Again, if we take a look at our 4 main ‘stress’ responses (below), we’ll see that depending on which stress response the person with C-PTSD has got stuck in, they’ll either react to perceived danger, threats and ‘abandonment’ by others by:
- More bullying, controlling and aggressive behaviors (FIGHT)
- More escapism, running away and distractions, including keeping busy 24/7 or being a workaholic (FLIGHT)
- More zoning out, depression, numbness and attempts to isolate themselves from the outside world (FREEZE)
- Or more ingratiation, people pleasing, flattery and ‘niceness’ (FAWN)
The problem comes when we get STUCK polarized in one particular stress response, and when that stress response is repeatedly triggered by very bland, inane and minor things that truly don’t pose any real danger or threat to us.
Most people with C-PTSD get that way because they grew up with emotionally-absent parents (who may or may not also have regularly mistreated them in some additional, more tangible, way too.)
When a small child doesn’t have an adult in their life they can trust to ‘watch their back’, or help to soothe and calm them when they’re going through their tough times, or when they are left to fend for themselves and to solve their own problems, this creates a lot of anxiety, panic and fear in their internal landscape.
Imagine how scary even something simple like crossing a road is for a small child, if they’d be left to do it all by themselves without age-appropriate instructions, guidance or support. Small children are naturally full of fears, and it’s the job of the parents to help them to navigate through life, and to learn the skills and acquire the knowledge they need to manage new tasks and situations, and then to thrive.
Even from our own lives, we all know how much easier something is to learn when we have someone on hand to show us, and to answer our questions about what’s going ‘wrong’, or not working problem.
For example, a few years’ back, I tried to teach my self to sew some basic stuff on a borrowed sewing machine, using a ‘how to sew’ book for instructions. Dear reader, it was mostly an exercise in mental torture. I felt so anxious about not knowing how to thread the needle propet knowing how to get the zig-zag stitch to work, where to place the foot of the sewing machine, how to leave enough of a hem - and that’s even before getting down to actually making something! After a couple of months, I gave up.
A few weeks’ ago, I decided to try again but this time, I found a sewing teacher to go to - and it’s made all the difference in the world! Why? Because whenever I hit a snag with the cotton, or the material, or the sewing, I can ask for experienced, patient help to resolve it. I’m not on my own trying to figure everything out, so nothing feels like the unmitigated disaster it used to when I was trying to sew alone.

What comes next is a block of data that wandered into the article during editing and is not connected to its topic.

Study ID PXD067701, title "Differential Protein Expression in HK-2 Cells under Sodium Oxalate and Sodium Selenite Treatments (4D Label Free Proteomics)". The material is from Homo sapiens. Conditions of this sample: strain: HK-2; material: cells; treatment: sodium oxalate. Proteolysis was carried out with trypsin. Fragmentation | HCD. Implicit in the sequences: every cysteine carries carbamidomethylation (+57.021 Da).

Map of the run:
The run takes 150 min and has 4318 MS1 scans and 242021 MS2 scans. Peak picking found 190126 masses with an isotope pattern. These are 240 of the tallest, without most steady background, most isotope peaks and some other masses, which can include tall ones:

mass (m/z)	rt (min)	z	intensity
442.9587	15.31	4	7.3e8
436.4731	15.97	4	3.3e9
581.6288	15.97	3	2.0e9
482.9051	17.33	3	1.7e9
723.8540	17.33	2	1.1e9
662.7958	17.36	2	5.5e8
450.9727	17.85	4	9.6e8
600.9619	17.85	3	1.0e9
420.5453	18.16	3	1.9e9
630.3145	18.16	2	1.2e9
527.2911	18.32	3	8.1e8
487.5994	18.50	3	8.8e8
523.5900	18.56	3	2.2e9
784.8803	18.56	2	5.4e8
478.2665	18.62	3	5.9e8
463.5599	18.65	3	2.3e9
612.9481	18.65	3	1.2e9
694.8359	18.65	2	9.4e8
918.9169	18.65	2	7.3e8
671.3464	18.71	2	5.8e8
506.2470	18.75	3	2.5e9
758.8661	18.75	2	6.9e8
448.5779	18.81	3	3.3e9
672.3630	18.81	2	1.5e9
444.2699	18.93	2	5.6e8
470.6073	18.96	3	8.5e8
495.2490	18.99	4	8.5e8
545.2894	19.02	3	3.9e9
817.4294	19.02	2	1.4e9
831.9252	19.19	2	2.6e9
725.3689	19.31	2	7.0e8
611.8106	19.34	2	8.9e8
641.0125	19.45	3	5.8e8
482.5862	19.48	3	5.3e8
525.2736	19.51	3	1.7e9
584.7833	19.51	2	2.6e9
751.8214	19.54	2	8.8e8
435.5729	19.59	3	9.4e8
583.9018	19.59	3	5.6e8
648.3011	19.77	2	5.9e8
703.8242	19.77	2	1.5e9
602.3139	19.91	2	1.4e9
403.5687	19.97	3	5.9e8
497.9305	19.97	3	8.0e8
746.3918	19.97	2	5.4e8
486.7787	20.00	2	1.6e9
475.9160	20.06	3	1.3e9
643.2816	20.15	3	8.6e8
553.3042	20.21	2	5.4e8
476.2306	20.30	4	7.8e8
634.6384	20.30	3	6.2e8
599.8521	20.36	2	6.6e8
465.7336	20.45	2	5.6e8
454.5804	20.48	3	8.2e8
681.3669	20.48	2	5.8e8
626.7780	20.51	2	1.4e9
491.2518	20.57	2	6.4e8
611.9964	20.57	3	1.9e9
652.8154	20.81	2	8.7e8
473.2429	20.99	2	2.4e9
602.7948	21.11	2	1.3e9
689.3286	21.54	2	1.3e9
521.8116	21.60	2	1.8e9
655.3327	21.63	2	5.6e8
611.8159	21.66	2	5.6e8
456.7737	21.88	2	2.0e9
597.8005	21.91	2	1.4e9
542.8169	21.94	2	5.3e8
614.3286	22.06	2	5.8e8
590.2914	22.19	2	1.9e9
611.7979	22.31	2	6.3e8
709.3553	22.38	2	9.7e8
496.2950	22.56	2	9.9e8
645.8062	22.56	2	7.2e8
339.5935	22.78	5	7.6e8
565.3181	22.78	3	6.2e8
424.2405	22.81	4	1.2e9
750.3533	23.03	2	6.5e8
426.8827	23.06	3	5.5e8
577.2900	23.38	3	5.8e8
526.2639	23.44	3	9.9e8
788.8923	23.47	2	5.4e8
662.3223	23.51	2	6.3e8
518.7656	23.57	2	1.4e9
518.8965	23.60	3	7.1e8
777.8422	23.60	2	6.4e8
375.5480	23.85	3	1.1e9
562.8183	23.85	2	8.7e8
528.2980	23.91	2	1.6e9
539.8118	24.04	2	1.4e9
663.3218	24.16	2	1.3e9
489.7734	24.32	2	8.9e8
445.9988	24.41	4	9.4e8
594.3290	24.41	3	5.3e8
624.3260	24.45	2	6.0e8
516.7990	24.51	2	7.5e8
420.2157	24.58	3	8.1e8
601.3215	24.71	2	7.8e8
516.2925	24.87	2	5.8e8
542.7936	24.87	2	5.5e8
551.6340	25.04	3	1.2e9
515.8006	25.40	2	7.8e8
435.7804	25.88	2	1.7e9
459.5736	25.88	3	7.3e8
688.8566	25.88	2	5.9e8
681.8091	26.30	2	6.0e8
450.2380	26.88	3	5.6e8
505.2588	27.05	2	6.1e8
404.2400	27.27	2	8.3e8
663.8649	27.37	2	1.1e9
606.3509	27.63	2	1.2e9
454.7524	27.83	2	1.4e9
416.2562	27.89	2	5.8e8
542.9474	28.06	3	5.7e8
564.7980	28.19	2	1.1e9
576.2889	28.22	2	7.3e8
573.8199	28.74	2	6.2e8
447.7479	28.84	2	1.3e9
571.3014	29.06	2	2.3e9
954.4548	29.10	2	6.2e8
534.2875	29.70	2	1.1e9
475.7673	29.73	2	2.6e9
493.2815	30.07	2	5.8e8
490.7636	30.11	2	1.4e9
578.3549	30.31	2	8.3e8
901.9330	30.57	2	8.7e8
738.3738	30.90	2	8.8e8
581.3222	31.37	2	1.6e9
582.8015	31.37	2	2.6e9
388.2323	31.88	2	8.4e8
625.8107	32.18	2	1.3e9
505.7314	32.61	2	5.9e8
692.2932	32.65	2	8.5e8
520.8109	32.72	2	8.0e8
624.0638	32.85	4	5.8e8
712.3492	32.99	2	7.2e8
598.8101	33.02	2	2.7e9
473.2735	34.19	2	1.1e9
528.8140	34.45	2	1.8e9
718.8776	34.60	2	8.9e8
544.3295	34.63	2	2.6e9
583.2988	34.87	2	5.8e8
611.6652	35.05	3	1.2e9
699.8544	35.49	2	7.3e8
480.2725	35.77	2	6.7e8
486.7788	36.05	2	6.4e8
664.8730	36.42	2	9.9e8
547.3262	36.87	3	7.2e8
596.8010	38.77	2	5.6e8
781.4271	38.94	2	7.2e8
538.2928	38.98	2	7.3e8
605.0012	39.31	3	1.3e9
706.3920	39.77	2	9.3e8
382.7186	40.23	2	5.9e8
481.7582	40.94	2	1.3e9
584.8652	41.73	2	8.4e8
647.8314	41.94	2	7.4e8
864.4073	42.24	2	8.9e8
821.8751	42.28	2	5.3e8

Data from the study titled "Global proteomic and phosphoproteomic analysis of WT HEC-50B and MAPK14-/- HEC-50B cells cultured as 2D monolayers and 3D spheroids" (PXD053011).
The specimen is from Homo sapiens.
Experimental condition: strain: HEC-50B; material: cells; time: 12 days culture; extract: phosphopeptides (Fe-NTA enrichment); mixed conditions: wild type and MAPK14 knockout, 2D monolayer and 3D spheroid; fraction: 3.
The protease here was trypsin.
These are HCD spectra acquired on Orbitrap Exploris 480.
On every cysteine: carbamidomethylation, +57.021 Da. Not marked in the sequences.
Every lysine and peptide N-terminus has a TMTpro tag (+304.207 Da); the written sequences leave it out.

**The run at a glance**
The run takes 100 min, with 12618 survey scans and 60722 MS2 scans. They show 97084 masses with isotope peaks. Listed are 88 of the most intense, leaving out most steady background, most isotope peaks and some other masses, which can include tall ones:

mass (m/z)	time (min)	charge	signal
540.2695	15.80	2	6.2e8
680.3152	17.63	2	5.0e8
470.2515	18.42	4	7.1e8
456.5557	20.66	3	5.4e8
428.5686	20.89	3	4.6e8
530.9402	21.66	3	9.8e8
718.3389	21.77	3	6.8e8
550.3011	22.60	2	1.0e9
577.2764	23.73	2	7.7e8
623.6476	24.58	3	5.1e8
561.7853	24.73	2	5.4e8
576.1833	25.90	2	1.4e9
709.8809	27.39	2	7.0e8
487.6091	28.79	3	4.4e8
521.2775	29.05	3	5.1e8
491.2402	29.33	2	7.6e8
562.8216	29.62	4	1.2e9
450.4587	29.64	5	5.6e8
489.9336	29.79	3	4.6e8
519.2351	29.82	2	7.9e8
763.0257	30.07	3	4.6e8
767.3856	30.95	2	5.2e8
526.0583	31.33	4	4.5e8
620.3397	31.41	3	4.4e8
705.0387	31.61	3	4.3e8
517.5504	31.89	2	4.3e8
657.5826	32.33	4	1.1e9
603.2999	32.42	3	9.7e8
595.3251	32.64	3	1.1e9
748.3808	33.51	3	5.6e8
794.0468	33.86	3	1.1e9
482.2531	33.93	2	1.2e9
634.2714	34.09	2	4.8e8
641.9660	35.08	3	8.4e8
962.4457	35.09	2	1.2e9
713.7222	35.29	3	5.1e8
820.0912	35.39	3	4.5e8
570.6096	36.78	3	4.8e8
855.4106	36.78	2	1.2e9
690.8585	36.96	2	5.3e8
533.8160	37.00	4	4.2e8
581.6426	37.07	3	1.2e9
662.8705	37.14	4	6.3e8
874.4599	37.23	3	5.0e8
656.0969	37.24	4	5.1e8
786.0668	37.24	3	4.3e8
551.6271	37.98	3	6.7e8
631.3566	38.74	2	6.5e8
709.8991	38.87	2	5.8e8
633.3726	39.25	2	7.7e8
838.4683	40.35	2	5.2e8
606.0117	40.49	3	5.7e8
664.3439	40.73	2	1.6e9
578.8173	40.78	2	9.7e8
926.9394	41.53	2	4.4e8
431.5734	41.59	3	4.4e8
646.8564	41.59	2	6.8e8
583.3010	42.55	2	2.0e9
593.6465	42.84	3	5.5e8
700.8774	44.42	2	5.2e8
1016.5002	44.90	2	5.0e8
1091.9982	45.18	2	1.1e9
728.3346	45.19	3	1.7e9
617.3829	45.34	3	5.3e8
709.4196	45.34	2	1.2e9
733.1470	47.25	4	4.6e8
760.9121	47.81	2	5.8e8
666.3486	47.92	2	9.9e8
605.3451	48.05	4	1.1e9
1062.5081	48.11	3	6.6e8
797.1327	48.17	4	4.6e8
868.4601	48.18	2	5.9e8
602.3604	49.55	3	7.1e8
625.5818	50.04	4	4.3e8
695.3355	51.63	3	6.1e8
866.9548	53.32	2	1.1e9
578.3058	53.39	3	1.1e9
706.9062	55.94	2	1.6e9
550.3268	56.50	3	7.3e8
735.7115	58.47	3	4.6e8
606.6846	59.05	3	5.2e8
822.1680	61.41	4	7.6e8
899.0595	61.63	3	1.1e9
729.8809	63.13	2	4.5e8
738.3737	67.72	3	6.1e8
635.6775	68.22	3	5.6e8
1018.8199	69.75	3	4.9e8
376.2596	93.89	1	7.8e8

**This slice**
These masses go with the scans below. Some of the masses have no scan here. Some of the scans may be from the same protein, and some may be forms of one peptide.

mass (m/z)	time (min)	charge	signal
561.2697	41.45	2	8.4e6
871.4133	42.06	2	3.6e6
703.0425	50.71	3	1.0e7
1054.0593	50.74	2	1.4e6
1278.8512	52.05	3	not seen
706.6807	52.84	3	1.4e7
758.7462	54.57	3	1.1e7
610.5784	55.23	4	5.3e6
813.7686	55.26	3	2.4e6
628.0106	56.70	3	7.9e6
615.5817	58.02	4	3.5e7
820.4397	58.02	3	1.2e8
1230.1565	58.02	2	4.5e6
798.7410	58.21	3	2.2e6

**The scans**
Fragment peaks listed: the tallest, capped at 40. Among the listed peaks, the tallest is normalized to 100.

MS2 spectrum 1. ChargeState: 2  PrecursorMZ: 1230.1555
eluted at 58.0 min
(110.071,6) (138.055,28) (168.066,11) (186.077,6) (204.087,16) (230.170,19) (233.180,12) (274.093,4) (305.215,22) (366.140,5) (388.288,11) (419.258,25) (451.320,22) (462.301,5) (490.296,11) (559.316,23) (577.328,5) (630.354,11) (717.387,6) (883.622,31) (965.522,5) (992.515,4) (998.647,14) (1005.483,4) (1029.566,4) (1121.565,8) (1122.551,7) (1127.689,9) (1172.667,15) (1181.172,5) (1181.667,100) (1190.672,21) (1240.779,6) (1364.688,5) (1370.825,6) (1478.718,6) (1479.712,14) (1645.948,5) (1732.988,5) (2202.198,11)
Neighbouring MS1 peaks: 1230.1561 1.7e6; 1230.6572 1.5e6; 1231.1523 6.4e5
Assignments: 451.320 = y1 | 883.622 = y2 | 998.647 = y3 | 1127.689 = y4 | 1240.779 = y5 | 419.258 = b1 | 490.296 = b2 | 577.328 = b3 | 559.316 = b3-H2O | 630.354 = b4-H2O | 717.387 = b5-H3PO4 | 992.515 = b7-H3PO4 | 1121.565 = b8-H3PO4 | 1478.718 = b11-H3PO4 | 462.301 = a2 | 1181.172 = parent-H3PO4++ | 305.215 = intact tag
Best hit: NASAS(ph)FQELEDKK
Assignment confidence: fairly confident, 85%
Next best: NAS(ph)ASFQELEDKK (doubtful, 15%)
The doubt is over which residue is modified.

And the same applies to traumatized people with C-PTSD.
When we’re small, if we don’t have a caring adult to reassure us that the cut on our finger really isn’t serious, we panic that it’s going to go green and fall off.
If we go through a ‘down’ and we don’t have someone sharing their experiences of how this is just a normal, temporary (if unpleasant…) stage in life that everyone goes through, we start to believe that we’re always going to feel this depressed, or bad, or lonely.
If there is no-one there to give us the right perspective about our inevitable failures and mistakes in life, and worse, who even punish us, shame us, blame us and criticize us for making normal mistakes and having normal failures, we will be fear-stricken whenever trying something new, or something we could concievably ‘do wrong’.
(Of course, the trouble is this applies to pretty much everything!)
To put this into ‘real world’ terms, these feelings of panic, anxiety, overwhelm and depression can hit you as an adult whenever:
- You make even a small mistake at work - “They’re going to fire me, and no-one else will hire me and I’ll lose my home and end up on the street!”
- You experience even a normal, minor health issue - “It’s something terminal! It’s the big ‘C’! I’m never going to recover from this!”
- Someone suggests (correctly) that you may have been in the wrong about something - “They’re saying I’m a disgusting person! That I always mess up! That I can’t do anything right!”
- You turn something out that is less than 100% perfect - “They’re going to throw this back in my face! I’ll be embarrassed in front of everyone! People won’t respect me anymore! I’ll be a laughingstock!”
Once again, the world IS objectively a very scary place for a young child to have to fend for themselves in, so those feelings were 100% normal at that point in time.
But now, that fear, panic and anxiety has hardwired itself into your brain, and is being triggered by even the smallest issues you experience as an adult.
Depending on what your main ‘stress response’ is, you’ll find yourself fighting, running away, shutting down, or trying to frantically buy affection as a result.
THIS is why people with C-PTSD so often find themselves reacting to molehills as though they were mountains. They’ve ‘flashed back’ to a young, immature part of themselves who was never taught how to put things into proper perspective, or how to self-soothe in a healthy way and calm themselves down, and they are stuck reacting to the world in that mode even as a grown up.
So how can we overcome this particular aspect of C-PTSD? Stay tuned for the next post, when I’ll set out some practical ideas for you.